One of the lovely things about having daughters is that I get to share in their joyous fantasy world, where ballet tutus and glittery wings are forever fashionable and the prospect of being a princess when you grow up is a feasible career goal. Obviously my daughters are also growing up with a feminist mother who tries to balance the fairy fantasy with other potential role models – but those dang fairies and princesses continue to come out on top! The distinct lack of glitter was the first thing that tickled me about Wai Chim’s Chook Chook series. These books have a lot to offer young readers of either sex, but they provide a captivating character for young girls in the inquisitive, resilient Mei.
Sydney-based Wai Chim grew up in New York in a family who only spoke Chinese at home. She draws on her parents’ stories of life in the semi-rural parts of China and Hong Kong for her unique children’s books about young Mei and her pet chooks, Little and Lo. In the first book, Chook Chook: Mei’s Secret Pets we learn about the struggles of Mei’s family after the loss of her father to an unnamed illness. Her mother is loving, but hard working, practical and preoccupied, and Mei is a little at sea finding her feet within the changing family environment. Mei rescues two fluffy chickens from a snake in the garden and immediately appoints herself their carer and guardian.
Unfortunately, since her animal-loving father passed away, Mei’s mother has had a firm ‘no pets’ rule on the farm and Mei faces a heart-warming and humorous adventure to keep her pets safe from her mother and the gruesome One-Eyed Butcher! She is clever and creative with the methods she devises to keep the chickens from harm. As her story unfolds, we get a charming glimpse into rural Chinese life, including traditional foods, the hustle and bustle of the local markets, and the hardships of life on the land. At the same time, the basic themes around love, family, growing up, and making sense of the adult world are universal. The chickens are used symbolically to represent Mei’s insecurities and her longing to maintain a connection with her father. I was genuinely moved by the last page where one of Little’s eggs pops open with a ‘peep’ and we know there is hope for a brighter future for Mei and her family.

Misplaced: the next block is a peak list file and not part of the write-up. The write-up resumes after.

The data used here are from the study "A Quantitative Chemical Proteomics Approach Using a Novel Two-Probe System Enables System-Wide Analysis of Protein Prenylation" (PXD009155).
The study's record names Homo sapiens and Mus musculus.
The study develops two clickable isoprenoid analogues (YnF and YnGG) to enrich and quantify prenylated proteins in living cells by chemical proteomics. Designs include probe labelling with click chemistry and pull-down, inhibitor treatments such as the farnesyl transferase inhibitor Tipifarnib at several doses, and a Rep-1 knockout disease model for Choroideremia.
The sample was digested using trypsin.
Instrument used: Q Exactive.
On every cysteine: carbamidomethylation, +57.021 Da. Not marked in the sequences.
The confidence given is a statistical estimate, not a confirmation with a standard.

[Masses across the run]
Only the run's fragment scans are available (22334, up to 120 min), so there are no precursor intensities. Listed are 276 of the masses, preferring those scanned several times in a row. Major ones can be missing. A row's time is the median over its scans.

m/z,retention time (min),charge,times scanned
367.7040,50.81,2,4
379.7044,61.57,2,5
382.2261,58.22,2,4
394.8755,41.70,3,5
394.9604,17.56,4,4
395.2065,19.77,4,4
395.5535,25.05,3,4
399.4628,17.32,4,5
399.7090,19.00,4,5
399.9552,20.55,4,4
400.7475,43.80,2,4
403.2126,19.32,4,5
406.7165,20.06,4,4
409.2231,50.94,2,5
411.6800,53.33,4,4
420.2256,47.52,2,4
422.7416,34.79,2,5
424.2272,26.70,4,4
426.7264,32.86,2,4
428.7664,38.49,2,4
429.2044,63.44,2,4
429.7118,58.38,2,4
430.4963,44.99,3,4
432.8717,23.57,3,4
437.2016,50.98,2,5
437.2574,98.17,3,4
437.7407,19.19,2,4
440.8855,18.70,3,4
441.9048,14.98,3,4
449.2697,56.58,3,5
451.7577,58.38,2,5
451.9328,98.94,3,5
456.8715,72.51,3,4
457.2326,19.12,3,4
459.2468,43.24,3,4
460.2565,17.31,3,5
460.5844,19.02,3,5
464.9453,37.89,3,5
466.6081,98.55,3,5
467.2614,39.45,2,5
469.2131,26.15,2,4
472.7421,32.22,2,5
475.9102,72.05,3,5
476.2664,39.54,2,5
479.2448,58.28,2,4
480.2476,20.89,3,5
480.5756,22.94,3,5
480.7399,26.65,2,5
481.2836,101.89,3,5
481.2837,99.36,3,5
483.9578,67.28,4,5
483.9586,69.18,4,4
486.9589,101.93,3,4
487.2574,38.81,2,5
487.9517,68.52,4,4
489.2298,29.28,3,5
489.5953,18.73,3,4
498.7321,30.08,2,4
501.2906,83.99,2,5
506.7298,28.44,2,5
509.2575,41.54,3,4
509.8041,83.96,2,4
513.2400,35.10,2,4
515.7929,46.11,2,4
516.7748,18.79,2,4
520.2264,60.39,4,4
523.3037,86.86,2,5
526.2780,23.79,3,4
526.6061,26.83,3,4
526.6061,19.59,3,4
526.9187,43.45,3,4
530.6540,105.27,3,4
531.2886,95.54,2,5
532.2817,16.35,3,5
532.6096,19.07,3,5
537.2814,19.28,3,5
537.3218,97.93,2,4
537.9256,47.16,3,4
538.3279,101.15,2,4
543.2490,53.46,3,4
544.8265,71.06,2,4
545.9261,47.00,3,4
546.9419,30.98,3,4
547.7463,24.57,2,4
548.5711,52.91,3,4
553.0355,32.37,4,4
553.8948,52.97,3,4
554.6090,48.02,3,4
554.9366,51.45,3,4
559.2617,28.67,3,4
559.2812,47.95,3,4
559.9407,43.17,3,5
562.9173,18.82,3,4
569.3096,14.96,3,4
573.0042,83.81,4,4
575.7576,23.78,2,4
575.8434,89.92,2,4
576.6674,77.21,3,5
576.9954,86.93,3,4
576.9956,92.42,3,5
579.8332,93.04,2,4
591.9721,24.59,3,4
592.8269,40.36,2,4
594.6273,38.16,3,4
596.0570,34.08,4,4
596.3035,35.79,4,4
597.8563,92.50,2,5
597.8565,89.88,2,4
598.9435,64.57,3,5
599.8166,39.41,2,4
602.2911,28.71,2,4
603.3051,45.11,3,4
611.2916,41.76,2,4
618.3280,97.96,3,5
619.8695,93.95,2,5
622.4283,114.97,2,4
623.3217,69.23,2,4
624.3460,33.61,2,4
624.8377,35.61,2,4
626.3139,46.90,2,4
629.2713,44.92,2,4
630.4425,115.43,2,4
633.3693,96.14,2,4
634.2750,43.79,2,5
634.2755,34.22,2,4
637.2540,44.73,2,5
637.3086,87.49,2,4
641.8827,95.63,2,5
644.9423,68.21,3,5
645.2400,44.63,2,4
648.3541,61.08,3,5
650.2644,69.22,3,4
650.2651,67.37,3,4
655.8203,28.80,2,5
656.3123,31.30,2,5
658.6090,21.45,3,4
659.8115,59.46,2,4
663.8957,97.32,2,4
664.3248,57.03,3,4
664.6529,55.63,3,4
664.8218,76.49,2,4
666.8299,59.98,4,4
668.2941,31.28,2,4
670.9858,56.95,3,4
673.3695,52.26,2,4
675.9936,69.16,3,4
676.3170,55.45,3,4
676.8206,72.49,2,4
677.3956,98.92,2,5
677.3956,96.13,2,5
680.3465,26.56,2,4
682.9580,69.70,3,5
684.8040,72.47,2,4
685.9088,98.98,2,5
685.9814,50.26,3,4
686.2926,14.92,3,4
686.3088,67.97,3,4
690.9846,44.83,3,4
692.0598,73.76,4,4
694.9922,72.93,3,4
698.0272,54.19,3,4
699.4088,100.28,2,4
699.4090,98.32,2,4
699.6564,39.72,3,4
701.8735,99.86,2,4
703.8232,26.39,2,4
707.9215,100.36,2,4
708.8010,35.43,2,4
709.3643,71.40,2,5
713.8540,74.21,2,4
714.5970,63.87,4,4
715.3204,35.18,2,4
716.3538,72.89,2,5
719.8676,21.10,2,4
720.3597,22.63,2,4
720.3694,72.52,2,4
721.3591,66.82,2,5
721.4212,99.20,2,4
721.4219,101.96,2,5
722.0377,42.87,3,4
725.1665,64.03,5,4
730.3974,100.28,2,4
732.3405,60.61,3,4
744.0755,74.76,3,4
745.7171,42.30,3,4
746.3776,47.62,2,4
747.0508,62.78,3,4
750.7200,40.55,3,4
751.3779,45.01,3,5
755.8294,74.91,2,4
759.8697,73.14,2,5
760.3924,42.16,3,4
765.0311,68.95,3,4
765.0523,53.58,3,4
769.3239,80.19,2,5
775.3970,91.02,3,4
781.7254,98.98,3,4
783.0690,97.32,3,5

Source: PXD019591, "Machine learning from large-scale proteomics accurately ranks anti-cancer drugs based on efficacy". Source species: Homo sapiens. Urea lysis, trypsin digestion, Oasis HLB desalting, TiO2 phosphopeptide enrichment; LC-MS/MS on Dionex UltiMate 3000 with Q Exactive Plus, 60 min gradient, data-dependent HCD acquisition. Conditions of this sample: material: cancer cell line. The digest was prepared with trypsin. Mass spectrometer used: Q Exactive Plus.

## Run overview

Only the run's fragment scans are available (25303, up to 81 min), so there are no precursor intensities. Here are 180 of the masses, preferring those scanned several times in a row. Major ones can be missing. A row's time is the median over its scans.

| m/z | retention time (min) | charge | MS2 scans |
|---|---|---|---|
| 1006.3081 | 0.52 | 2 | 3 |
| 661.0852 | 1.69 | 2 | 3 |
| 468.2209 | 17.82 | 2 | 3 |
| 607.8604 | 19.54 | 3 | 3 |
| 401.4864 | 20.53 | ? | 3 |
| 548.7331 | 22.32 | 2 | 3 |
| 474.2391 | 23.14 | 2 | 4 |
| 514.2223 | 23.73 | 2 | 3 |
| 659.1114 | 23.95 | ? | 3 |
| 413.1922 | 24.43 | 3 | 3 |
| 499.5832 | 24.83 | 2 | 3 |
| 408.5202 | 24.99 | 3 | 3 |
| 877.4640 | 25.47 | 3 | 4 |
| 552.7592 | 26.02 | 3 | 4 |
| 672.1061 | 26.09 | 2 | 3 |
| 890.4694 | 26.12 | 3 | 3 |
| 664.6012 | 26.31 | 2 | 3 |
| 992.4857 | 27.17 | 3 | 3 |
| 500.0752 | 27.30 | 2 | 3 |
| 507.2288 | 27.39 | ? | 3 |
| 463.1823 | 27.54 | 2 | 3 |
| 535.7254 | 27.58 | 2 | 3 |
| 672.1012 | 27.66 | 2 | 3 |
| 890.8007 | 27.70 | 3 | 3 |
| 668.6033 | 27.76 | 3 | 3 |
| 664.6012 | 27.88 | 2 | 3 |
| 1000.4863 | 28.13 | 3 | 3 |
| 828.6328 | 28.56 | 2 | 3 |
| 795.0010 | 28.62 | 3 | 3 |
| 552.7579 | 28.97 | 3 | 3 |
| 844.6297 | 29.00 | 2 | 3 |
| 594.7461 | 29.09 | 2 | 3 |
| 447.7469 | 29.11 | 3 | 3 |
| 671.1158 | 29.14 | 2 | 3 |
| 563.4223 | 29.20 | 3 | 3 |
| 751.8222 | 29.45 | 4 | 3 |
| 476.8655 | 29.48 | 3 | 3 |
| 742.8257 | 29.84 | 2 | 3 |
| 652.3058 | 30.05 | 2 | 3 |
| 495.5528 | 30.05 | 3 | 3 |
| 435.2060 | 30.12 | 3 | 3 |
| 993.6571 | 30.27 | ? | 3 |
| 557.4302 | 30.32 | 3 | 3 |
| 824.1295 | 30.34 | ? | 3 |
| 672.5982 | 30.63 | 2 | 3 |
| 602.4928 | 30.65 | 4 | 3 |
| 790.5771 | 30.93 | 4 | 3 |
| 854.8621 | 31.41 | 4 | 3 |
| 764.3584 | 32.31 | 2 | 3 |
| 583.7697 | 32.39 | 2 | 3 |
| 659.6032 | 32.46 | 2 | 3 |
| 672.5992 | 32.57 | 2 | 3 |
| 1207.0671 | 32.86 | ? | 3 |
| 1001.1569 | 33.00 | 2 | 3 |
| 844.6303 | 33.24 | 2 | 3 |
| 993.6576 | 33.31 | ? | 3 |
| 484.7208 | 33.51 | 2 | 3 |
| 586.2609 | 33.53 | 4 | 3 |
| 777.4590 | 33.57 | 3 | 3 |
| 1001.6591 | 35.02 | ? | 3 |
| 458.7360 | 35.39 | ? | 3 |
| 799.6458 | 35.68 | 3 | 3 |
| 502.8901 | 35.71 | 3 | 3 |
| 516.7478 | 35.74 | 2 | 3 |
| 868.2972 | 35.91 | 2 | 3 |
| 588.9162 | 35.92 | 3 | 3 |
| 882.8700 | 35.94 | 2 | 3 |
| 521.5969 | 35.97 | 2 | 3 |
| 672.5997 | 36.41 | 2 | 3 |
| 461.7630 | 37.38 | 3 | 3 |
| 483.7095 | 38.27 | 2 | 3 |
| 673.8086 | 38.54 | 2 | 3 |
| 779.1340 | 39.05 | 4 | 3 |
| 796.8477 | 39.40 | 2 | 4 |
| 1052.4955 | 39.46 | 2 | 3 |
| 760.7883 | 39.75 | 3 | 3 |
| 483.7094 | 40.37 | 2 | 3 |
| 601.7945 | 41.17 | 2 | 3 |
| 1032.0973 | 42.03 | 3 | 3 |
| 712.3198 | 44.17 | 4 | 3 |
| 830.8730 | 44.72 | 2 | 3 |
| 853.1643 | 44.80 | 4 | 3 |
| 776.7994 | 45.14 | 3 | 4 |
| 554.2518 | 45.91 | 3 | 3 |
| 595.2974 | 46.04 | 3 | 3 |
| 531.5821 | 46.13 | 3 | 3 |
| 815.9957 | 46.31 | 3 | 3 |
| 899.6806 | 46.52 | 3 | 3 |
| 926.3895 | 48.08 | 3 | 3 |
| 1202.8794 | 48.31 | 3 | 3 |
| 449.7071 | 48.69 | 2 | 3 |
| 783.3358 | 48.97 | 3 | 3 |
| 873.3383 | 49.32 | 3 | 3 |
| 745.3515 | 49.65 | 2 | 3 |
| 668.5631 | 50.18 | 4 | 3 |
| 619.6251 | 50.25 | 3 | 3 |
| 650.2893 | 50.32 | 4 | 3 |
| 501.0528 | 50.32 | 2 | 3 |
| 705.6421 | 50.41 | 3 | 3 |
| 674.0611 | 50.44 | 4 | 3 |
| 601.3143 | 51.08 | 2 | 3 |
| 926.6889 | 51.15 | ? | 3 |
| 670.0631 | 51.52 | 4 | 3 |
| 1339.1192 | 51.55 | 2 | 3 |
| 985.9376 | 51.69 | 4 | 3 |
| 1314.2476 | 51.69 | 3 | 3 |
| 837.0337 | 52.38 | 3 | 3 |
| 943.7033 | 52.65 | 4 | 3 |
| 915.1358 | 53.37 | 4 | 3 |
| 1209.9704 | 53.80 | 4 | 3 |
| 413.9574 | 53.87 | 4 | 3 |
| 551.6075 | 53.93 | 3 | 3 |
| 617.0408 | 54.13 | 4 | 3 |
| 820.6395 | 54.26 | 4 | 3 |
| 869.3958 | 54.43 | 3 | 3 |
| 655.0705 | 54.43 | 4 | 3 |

Book 2, Chook Chook: Little and Lo in the City takes place one year later, when Mei’s world is again changed by her beloved big brother Guo heading off to university and her mother remarrying. When her home is invaded by a new little step brother, she decides there’s no longer any room for her. She takes Little and Lo and heads off to the big city to seek comfort with Guo. The book gently hints at the dangers involved in a young girl travelling alone in China (or anywhere) when Mei meets tricksy young orphan, Cap, who introduces her to life as a runaway. Once again, this story is distinctly Chinese whilst being quite relatable to any child who is experiencing a broken family, grief or loss, or who simply longs for adventure. Once again, Mei shows great courage, intelligence and loyalty as she overcomes the obstacles of this new journey. Naturally it resolves happily, but it also leaves the door open for future adventures – and I can’t wait to read them.
This is a sweet, gentle and original series for young readers (short chapters, for readers around 5 to 8 years) and it’s totally princess-free! It provides opportunities for discussion of cultural difference and non-nuclear family dynamics and would sit nicely on any school library shelf. Highly recommended!
I received review copies of Chook Chook: Mei’s Secret Pets and Chook Chook: Little and Lo in the City courtesy of Wai Chim, but all opinions are my own. Wai Chim’s books are published by UQP.
This review forms part of my Australian Women Writers Challenge 2013 reading list.